Tuesday, May 1, 2007


Goodbye, from Poland

“No more medicine, no more surgery,” said Mr. Orlat. “All I want to do is go back to Poland.” These were his last words.

Six months earlier, Maslo Orlat stepped off an airplane at Kennedy airport, got into a taxi and was dropped off in the small Polish community in Manhattan’s East Village. The next day he woke up at a friend’s house, bought a cup of coffee, smoked a cigarette, and joined a group of men, many from the same city in Poland where he was from, and worked a 12-hour day at a construction site. His plan was to earn enough money to help his struggling family in Poland and return to them.

I first met Mr Orlat two months after he arrived in New York; I was one week into my internship. He came to our Emergency Department complaining of progressive shortness of breath. His only other complaint was fatigue, which Mr. Orlat contributed to the long hours spent at work; otherwise, nothing seemed unusual.

Mr. Orlat did not return to work, nor did he ever go back to Poland.

He was admitted to the hospital and diagnosed with advanced lung cancer. He spent the next two months in the same uncomfortable hospital bed, eating the same bland hospital food. His health did not improve. Occasionally, he spoke with his wife and son, who remained in Poland. They all agreed he should fly home to receive his medical treatment. His wife sent him a plane ticket.

On the same day as his scheduled flight departed, Mr. Orlat arrived in the Medical Intensive Care Unit. We meet again. This time he is in respiratory distress. The cancer worsened, his lungs filled with fluid, pneumonia developed, and his mental status deteriorated. I remember standing over him, looking down while I was at the head of the bed. His eyes glassy, lids sluggishly blinking. I wondered if he remembered me from the day he first walked into the hospital. I intubated Mr Orlat. He was the first patient I ever intubated. We contacted his wife, Anna, and told her the bad news. Her husband had only a few more days to live and she should come to New York to say good-bye.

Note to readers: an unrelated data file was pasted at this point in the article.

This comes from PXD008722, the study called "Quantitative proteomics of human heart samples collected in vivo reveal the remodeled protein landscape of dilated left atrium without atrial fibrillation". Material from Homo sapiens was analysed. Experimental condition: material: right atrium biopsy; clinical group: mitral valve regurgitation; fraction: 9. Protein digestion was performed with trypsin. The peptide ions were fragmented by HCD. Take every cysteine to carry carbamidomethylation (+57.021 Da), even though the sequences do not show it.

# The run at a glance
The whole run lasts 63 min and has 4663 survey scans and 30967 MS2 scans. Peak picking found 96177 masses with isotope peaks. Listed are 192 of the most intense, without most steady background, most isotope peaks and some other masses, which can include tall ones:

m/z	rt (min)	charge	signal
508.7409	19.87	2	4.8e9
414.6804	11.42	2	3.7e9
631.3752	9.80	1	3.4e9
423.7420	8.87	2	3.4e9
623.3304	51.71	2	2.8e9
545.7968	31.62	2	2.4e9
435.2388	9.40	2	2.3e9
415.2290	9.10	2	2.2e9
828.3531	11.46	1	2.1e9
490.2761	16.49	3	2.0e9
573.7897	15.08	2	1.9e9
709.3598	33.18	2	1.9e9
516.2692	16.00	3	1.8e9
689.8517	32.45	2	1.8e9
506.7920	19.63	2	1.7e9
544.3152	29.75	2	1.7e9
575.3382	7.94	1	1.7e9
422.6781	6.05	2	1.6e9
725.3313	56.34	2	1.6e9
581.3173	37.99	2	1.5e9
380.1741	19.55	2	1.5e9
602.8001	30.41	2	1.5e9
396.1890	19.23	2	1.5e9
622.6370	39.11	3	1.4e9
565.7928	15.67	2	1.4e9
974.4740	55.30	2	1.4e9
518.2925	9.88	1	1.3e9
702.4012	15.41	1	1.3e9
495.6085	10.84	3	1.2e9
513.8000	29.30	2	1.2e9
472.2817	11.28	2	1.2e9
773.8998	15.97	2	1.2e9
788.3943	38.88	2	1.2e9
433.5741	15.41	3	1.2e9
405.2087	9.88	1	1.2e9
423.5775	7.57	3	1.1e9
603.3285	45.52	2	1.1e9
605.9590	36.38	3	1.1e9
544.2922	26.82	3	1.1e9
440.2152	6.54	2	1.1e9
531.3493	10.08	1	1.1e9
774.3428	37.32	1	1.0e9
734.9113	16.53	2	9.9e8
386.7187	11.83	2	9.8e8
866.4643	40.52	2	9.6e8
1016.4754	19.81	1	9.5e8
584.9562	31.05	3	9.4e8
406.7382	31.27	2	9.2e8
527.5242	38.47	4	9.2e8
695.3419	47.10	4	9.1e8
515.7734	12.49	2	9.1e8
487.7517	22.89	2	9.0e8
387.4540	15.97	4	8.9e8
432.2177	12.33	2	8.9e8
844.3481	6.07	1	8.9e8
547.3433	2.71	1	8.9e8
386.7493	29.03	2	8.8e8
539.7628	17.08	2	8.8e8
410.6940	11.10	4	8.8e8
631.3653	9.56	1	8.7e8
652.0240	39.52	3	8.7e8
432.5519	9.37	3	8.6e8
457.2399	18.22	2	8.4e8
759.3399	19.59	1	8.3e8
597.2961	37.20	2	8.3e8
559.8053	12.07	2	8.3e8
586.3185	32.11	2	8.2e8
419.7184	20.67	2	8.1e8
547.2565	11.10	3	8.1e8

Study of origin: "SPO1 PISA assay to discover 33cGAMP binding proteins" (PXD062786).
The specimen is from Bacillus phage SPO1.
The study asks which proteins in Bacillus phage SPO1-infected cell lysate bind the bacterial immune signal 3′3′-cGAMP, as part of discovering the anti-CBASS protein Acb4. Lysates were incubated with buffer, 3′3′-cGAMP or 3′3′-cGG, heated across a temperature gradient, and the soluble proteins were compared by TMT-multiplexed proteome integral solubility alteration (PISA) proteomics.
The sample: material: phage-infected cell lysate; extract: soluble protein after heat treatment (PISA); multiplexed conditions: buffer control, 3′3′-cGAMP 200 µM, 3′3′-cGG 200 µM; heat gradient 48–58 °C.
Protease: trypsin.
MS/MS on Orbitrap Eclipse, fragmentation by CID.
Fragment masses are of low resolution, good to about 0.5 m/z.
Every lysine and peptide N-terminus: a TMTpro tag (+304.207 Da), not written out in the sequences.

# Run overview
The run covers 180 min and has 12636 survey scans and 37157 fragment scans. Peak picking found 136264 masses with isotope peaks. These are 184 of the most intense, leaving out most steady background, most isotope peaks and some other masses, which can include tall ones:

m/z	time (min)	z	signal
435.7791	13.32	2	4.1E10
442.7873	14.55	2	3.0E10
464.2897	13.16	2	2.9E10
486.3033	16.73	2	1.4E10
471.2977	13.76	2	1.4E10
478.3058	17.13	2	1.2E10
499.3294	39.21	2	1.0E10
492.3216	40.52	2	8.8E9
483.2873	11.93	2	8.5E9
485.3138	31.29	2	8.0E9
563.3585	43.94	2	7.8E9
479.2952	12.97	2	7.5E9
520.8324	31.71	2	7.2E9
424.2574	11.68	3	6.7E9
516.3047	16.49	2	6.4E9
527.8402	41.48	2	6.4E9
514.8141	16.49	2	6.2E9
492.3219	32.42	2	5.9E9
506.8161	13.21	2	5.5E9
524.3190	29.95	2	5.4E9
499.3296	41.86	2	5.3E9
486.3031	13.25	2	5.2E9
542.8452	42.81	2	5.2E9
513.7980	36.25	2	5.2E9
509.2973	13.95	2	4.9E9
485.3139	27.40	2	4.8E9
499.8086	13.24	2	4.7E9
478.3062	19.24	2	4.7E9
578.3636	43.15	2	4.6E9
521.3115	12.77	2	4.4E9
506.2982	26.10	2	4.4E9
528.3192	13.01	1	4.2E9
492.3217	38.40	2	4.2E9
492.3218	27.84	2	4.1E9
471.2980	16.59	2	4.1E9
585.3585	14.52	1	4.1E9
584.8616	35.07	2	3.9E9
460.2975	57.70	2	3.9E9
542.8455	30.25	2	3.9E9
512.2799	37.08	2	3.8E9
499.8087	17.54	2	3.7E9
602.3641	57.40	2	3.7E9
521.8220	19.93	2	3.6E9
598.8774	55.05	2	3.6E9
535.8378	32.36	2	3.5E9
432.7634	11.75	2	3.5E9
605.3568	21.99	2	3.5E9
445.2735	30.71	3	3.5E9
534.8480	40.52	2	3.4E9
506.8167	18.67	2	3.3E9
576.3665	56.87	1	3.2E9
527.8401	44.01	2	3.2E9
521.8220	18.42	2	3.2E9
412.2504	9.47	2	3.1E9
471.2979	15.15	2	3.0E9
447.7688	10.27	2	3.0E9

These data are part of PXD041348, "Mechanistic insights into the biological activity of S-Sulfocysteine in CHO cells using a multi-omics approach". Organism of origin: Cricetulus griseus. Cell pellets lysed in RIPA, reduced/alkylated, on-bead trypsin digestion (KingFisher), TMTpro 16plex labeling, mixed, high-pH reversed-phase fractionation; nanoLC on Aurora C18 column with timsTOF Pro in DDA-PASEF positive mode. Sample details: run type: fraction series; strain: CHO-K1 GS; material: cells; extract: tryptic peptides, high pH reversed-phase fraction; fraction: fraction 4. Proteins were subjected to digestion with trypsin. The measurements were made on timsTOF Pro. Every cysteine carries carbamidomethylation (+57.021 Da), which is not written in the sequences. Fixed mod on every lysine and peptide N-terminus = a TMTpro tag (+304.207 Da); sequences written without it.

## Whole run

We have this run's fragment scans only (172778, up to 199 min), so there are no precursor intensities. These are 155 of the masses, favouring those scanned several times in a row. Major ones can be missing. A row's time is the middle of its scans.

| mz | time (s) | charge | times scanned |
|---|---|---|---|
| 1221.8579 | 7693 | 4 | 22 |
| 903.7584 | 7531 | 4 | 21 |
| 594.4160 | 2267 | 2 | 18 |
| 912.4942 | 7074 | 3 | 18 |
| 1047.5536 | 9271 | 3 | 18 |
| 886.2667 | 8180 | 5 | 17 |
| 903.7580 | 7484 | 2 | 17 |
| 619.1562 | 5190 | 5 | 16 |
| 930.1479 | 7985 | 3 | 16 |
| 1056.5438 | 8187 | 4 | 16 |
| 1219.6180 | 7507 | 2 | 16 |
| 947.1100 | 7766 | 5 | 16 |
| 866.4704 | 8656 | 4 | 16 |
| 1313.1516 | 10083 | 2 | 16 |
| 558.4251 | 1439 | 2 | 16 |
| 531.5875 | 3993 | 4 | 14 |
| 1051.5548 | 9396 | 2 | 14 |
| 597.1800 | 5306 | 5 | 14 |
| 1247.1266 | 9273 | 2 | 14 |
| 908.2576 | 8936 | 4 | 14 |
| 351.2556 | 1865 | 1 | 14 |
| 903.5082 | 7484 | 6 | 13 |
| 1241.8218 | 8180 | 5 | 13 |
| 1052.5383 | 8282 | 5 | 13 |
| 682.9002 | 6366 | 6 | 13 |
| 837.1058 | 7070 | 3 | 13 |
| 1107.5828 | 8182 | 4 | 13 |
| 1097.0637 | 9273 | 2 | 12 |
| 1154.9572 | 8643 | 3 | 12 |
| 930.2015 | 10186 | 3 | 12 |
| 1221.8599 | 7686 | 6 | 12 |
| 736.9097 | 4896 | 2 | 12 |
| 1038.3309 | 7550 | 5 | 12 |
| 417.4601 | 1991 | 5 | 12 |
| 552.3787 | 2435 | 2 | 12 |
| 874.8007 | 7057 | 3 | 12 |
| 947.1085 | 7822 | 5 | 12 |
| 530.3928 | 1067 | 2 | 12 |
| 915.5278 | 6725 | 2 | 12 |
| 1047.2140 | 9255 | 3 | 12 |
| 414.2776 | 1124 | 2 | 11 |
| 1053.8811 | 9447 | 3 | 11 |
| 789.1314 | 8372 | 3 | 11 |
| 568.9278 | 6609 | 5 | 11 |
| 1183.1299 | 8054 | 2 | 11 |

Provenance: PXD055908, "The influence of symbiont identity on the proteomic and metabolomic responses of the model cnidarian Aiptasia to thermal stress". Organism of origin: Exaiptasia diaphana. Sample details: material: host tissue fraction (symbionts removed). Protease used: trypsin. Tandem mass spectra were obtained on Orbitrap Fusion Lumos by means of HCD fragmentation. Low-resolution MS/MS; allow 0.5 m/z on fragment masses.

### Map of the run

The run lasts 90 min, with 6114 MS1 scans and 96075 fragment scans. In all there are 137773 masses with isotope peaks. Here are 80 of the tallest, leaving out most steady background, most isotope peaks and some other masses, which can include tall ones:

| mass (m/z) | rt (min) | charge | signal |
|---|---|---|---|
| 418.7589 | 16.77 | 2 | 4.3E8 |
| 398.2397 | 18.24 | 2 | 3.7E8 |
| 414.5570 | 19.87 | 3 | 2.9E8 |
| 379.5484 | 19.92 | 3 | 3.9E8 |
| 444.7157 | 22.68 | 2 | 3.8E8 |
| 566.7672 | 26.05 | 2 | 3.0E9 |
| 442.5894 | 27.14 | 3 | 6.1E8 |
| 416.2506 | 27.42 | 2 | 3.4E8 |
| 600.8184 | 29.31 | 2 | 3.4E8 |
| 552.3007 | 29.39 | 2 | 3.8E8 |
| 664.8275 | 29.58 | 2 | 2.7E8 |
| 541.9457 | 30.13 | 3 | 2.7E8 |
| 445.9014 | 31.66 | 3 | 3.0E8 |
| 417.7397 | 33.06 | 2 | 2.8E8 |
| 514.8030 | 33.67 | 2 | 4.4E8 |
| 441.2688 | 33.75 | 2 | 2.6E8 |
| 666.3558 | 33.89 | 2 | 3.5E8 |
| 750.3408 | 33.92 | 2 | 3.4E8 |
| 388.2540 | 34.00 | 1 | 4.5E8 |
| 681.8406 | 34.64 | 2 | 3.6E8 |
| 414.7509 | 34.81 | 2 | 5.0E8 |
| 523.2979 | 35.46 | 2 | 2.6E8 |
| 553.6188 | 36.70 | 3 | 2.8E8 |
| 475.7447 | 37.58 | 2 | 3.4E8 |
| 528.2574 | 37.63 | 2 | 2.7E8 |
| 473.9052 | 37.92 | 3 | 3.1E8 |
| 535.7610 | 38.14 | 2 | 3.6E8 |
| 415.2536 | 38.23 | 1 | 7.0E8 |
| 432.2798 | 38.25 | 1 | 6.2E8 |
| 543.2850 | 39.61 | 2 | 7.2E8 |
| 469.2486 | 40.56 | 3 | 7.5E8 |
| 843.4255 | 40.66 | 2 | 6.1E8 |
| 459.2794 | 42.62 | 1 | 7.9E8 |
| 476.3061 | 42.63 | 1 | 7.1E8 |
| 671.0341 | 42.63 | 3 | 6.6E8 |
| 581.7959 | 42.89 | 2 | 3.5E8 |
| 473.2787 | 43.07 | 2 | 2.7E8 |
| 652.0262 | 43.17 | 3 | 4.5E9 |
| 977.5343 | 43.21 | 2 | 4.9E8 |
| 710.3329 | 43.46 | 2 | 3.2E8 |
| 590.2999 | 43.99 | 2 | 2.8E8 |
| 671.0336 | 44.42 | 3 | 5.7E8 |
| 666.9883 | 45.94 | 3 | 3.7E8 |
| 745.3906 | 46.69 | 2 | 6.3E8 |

Anna waited on line all day at the American Consulate’s office in Krakow for a visa, but was denied. She frantically called the hospital asking for assistance. Her message was relayed to the staff of the Medical Intensive Care Unit. We wrote multiple letters and faxed them to the Consulate’s Office explaining the dire situation of Mr. Orlat. A social worker called the Consulate and demanded leniency. Mrs. Orlat returned to the office in Krakow the next day only to be denied again.

Mr. Orlat died in New York that same day.

We contacted Anna and notified her of her husband’s death. She was silent, and then in her broken English told me to “tell Maslo I say, Goodbye, from Poland.”

Names were changed to protect the privacy of the patient

"PostScript" is a column designed to post moving, comedic, or interesting stories from anybody who works in or is a part of the health professions. All comments are welcomed.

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Mrs ed k said...

I used to live in Krakow and I can't say I'm surprised at the incredibly callous reaction of our representatives abroad.

Oh, and I know you changed names to protect patient privacy, but the name you invented for the deceased gentleman ("Maslo") is the Polish word for butter.

Kim said...

Oh man. Sad, frustrated, angry...I'm feeling that just reading the post. I can't imagine what it felt like to witness it firsthand.

Verity Kindle said...

Gosh. First time reader here tearing up. I hope whoever denied his wife's visa gets the same treatment someday.